To be among the “Undead” signifies that these creatures are less than human. They are embodiments of evil. They are cursed because they have tried to find immortality in this life. Instead of attaining the glorification promised through Christ’s resurrection, they become a parody of the resurrection of the dead. They are a moral example with the implicit punchline: do not seek immortality in the flesh apart from God’s grace. God alone bestows resurrection.

The classic Gothic stories about the Undead and monsters have reflected the times in which the authors have lived. Stories like The Vampyre, Frankenstein, Carmilla, Dracula and The Island of Dr Moreau picked up the angst of the Industrial Revolution; the 1848 year of revolutions; human versus machine; humans in the Imago Dei or just by-products of evolution; would scientific experiments improve humanity or turn us into beasts?; was humanity inevitably progressing onwards to a golden age?

Similar issues lurk in today’s Gothic stories. Is unending life really worth having? What will humans become if the Genome is decoded? Are we destined to overcome death through technology? Will we be cyborgs? Is cloning morally dubious? Why tamper with human biology? Are humans equal to non-human animals?

These days the possibility of redemption for the Undead has also emerged. Blade has twin natures: vampire and human — recall in theology that Christ is both Divine and human. Blade stands as a quasi-Messiah figure standing between the Undead and humanity.  Stephanie Meyer’s Twilight series also toys with the question can the Undead be redeemed?

The connection points between pop culture and Christians about resurrection and the Undead are just going begging.

The steampunk TV series Sanctuary also touches on many of these same fascinating questions. The Sanctuary exists as a safe haven for all kinds of “Abnormals”, other-than-human creatures. The opening soundtrack for the series is ‘Symphonie pour un monde étrangé’, which is about a symphony for an estranged world. The soundtrack that accompanies the closing credits for series 3 and series 4 of Sanctuary features some Farsi and Latin phrases. The Latin phrases, which are not intended to convey any special meaning, are sung by the Armenian-Iraqi born female soloist Nova Emad: “fides scriptura”, “fides Christus” “fides Quarens Intellectum” (faith in Scripture, faith in Christ, faith seeking understanding). [Also refer to Disc 6 of Series 3 extra chapter “The Music of Sanctuary”]. Nevertheless the three Latin phrases that conclude Series 3 and 4 open up the vista on faith.

To find out more about resurrection and the Undead, vampire spirituality, and about resurrection and other views of the afterlife (like ghosts) check out chapters five and seven of The Cross Is Not Enough.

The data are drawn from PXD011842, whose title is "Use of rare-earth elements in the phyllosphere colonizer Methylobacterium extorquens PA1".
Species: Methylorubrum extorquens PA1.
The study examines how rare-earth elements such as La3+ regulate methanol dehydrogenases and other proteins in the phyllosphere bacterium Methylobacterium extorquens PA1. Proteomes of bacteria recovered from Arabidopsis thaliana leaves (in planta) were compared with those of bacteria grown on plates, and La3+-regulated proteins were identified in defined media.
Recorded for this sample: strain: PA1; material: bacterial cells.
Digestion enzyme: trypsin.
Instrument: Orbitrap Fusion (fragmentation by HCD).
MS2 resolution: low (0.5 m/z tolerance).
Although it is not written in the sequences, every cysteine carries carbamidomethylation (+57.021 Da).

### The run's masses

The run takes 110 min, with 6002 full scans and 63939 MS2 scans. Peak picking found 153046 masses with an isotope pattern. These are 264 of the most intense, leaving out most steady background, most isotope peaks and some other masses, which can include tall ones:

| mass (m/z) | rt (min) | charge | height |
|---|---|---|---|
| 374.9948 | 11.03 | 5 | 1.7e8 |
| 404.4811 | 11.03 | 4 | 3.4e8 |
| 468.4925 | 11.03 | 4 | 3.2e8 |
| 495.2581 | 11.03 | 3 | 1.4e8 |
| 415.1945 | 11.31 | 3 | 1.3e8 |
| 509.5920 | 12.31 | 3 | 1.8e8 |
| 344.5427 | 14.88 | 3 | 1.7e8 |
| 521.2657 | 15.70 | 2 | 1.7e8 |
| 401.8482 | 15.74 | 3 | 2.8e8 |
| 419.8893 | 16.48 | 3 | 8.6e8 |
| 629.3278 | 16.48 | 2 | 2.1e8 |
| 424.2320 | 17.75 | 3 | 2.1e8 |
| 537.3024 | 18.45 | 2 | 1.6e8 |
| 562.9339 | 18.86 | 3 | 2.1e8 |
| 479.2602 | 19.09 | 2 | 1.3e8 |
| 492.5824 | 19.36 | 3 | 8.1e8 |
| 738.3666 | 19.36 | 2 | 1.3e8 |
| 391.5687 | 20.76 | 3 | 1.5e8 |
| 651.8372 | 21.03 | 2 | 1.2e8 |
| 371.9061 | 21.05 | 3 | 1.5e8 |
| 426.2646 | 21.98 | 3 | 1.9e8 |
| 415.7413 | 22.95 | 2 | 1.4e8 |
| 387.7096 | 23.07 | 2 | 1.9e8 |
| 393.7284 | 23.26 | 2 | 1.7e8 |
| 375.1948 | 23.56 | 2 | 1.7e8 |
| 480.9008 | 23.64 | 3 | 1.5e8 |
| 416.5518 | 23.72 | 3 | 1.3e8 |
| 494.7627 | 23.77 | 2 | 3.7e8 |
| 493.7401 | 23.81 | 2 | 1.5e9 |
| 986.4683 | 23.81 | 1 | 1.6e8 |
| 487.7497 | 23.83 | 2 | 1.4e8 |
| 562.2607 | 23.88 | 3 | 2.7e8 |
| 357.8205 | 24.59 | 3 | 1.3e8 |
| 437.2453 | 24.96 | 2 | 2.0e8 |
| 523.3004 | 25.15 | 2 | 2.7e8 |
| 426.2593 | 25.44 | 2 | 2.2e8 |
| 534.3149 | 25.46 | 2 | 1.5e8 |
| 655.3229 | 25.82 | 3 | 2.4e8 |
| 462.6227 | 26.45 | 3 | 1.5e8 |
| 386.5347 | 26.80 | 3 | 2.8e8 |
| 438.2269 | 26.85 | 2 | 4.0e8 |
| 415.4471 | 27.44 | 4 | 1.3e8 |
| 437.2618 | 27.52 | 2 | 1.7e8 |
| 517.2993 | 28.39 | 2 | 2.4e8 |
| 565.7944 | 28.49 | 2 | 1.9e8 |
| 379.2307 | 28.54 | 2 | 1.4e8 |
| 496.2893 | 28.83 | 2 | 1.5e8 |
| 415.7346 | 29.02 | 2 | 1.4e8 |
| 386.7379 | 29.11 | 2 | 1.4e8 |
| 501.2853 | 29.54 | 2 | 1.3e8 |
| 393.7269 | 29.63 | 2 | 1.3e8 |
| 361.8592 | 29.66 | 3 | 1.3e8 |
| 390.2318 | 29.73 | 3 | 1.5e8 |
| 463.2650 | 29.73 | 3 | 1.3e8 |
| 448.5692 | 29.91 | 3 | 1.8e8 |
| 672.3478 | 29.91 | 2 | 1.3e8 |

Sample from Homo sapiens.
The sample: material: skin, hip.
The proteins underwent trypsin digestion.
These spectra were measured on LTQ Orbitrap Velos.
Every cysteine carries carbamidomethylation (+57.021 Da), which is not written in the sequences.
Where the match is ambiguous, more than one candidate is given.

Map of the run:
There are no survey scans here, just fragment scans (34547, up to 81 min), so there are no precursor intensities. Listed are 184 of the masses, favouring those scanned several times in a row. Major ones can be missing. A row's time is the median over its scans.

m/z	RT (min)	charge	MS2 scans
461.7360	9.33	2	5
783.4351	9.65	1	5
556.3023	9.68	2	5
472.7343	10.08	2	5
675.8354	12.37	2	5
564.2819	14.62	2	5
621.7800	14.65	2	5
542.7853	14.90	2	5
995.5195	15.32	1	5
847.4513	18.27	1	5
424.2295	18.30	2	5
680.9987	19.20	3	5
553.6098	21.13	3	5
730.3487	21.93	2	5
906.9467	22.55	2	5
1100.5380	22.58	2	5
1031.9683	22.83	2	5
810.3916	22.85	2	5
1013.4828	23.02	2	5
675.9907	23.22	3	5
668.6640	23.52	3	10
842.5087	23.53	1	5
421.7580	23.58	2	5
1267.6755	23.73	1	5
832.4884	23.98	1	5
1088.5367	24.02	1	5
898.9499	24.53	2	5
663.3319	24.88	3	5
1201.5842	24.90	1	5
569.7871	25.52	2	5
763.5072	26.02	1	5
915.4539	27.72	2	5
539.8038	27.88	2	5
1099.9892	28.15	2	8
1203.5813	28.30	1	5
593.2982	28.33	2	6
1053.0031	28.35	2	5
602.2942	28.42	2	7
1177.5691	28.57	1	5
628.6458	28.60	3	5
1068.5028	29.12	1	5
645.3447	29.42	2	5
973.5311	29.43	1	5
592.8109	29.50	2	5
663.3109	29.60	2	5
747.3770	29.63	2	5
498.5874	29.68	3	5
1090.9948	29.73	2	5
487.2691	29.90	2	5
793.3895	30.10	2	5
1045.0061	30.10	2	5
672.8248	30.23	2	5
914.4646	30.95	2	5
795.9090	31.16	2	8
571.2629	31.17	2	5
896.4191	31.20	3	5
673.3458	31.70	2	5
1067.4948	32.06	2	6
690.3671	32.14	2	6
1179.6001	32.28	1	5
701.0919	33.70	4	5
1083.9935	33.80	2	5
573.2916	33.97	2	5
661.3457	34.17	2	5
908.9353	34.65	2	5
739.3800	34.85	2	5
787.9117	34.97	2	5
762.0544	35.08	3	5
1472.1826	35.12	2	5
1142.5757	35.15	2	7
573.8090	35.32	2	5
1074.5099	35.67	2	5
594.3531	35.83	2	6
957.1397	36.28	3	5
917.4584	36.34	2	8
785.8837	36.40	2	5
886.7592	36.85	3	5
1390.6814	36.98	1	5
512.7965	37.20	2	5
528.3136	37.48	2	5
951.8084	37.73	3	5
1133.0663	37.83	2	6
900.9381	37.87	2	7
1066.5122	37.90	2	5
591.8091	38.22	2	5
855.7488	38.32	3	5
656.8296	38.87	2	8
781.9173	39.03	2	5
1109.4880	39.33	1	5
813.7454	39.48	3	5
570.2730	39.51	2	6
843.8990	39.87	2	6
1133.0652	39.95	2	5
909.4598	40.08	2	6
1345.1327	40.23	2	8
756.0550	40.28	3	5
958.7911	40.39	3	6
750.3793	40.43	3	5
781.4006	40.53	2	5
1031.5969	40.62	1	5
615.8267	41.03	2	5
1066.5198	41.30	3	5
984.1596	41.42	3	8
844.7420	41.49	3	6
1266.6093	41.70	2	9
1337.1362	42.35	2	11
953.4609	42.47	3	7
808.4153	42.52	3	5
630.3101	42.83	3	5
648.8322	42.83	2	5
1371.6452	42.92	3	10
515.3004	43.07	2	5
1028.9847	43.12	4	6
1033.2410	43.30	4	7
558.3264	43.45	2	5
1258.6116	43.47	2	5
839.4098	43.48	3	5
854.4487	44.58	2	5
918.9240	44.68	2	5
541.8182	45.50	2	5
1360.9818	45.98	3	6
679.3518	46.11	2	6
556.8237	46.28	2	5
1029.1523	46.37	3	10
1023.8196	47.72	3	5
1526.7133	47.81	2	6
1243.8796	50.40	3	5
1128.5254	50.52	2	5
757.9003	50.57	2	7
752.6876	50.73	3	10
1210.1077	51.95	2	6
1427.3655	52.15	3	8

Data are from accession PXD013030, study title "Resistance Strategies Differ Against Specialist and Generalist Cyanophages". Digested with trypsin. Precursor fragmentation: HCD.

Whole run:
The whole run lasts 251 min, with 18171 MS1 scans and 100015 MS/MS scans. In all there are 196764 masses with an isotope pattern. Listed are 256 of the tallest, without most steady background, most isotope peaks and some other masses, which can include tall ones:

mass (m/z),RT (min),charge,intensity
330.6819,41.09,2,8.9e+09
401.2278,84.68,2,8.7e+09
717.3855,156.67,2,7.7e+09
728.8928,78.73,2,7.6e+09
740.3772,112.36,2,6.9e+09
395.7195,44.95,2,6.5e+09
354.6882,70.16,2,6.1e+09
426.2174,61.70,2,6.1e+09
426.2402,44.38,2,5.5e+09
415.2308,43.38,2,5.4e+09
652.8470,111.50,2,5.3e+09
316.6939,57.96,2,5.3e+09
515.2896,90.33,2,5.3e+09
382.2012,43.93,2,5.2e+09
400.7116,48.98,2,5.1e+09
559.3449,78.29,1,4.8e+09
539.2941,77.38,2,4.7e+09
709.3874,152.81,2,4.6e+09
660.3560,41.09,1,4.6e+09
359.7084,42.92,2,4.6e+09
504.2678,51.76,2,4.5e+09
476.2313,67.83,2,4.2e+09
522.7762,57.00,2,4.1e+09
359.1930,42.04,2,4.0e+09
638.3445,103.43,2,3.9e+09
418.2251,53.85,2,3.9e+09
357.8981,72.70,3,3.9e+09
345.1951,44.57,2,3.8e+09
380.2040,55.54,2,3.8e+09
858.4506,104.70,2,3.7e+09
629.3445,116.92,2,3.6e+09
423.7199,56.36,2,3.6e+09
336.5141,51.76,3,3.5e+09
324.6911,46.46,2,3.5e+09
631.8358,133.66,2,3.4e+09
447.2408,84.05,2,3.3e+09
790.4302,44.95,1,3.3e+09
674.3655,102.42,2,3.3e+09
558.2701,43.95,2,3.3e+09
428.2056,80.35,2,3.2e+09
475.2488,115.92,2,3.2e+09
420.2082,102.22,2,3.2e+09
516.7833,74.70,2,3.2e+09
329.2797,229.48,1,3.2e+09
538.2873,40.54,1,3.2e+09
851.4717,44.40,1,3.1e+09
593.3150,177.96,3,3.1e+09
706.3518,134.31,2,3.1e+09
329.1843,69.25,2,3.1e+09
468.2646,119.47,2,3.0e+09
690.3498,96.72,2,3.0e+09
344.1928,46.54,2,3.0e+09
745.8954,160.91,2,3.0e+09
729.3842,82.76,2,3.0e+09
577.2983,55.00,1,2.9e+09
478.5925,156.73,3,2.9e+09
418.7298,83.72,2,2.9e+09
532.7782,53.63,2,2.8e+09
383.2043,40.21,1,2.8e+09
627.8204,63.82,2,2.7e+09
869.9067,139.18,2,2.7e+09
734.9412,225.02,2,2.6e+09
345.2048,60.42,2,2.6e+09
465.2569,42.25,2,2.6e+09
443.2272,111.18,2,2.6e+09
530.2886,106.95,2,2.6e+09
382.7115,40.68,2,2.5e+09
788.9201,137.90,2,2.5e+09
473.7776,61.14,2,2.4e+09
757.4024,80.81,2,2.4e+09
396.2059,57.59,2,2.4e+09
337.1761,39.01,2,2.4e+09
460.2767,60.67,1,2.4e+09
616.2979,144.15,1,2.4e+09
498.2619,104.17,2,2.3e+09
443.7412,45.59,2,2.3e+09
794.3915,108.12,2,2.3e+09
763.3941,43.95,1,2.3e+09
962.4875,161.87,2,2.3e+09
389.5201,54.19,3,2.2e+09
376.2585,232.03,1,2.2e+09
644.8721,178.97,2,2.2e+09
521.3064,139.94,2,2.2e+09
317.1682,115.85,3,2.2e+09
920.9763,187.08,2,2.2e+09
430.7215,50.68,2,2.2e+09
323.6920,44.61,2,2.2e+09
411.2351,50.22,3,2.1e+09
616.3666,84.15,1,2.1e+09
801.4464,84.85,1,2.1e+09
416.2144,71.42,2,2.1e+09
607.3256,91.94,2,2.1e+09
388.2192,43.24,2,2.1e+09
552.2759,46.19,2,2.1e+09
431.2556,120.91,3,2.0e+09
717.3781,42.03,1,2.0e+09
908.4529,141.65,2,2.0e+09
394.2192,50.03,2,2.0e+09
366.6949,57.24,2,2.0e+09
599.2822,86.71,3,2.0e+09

Resurrection and Church Art

The Resurrection has been represented in church art in different ways since the first Christians produced paintings in the catacombs.

This painting (on the left) is part of what is known as the Isenheim Altarpiece. It was originally commissioned for the monastery church of St. Anthony’s near Colmar in the Alsace (c.1511-1515). This painting shows the Risen Christ as victorious.

The painting has been reproduced on the dust-jacket of Alister McGrath’s Resurrection (Minneapolis: Fortress, 2008).

The people who were among the first to see this painting were people afflicted with skin ailments who came to the monastery for treatment. Those who were unwell and suffering were able to glimpse the great promise of bodily renewal and transformation that comes with the resurrection of the dead. As Christ was resurrected as the first-fruits of a harvest (1 Corinthians 15:20-22), then his resurrection stands as the guarantee that people will be resurrected from the dead too.

In The Cross Is Not Enough we discuss the contrasts between church art that focussed on the Crucifixion and that of Resurrection. Some other examples of the resurrection in art that we mention include:

  • Baptism as symbol of dying and rising united to Christ
  • Raising of Lazarus was a favourite in the Catacombs
  • Paradise showing resurrected people
  • The Chi Rho laurel wreath adorning an empty cross as a sign of victory over death
  • 5th century ivory carvings showing an empty tomb and resurrection apperances to the disciples

We also refer to church historian Leslie Barnard who pointed out that early Christian art, including that found in the Catacombs, had the dual apologetic role of reassuring believers and of challenging Imperial Roman ideas about life after death. Yes, art has a role in Christian apologetics!

If the Church today is going to make the shift from over-emphasizing the Cross and regaining the centrality of the Resurrection as faith’s lynchpin, then as Edgar Krentz wrote we “need to ransack our imaginations for adequate images to express it.”

Australian Communities Report

In October 2011 a national research study was commissioned by Olive Tree Media and conducted by McCrindle Research to inquire into attitudes among Australians toward Christianity. The survey involved responses from 1,094 Australians.

A short summary of the report is available as a pdf. A full report is available for purchase.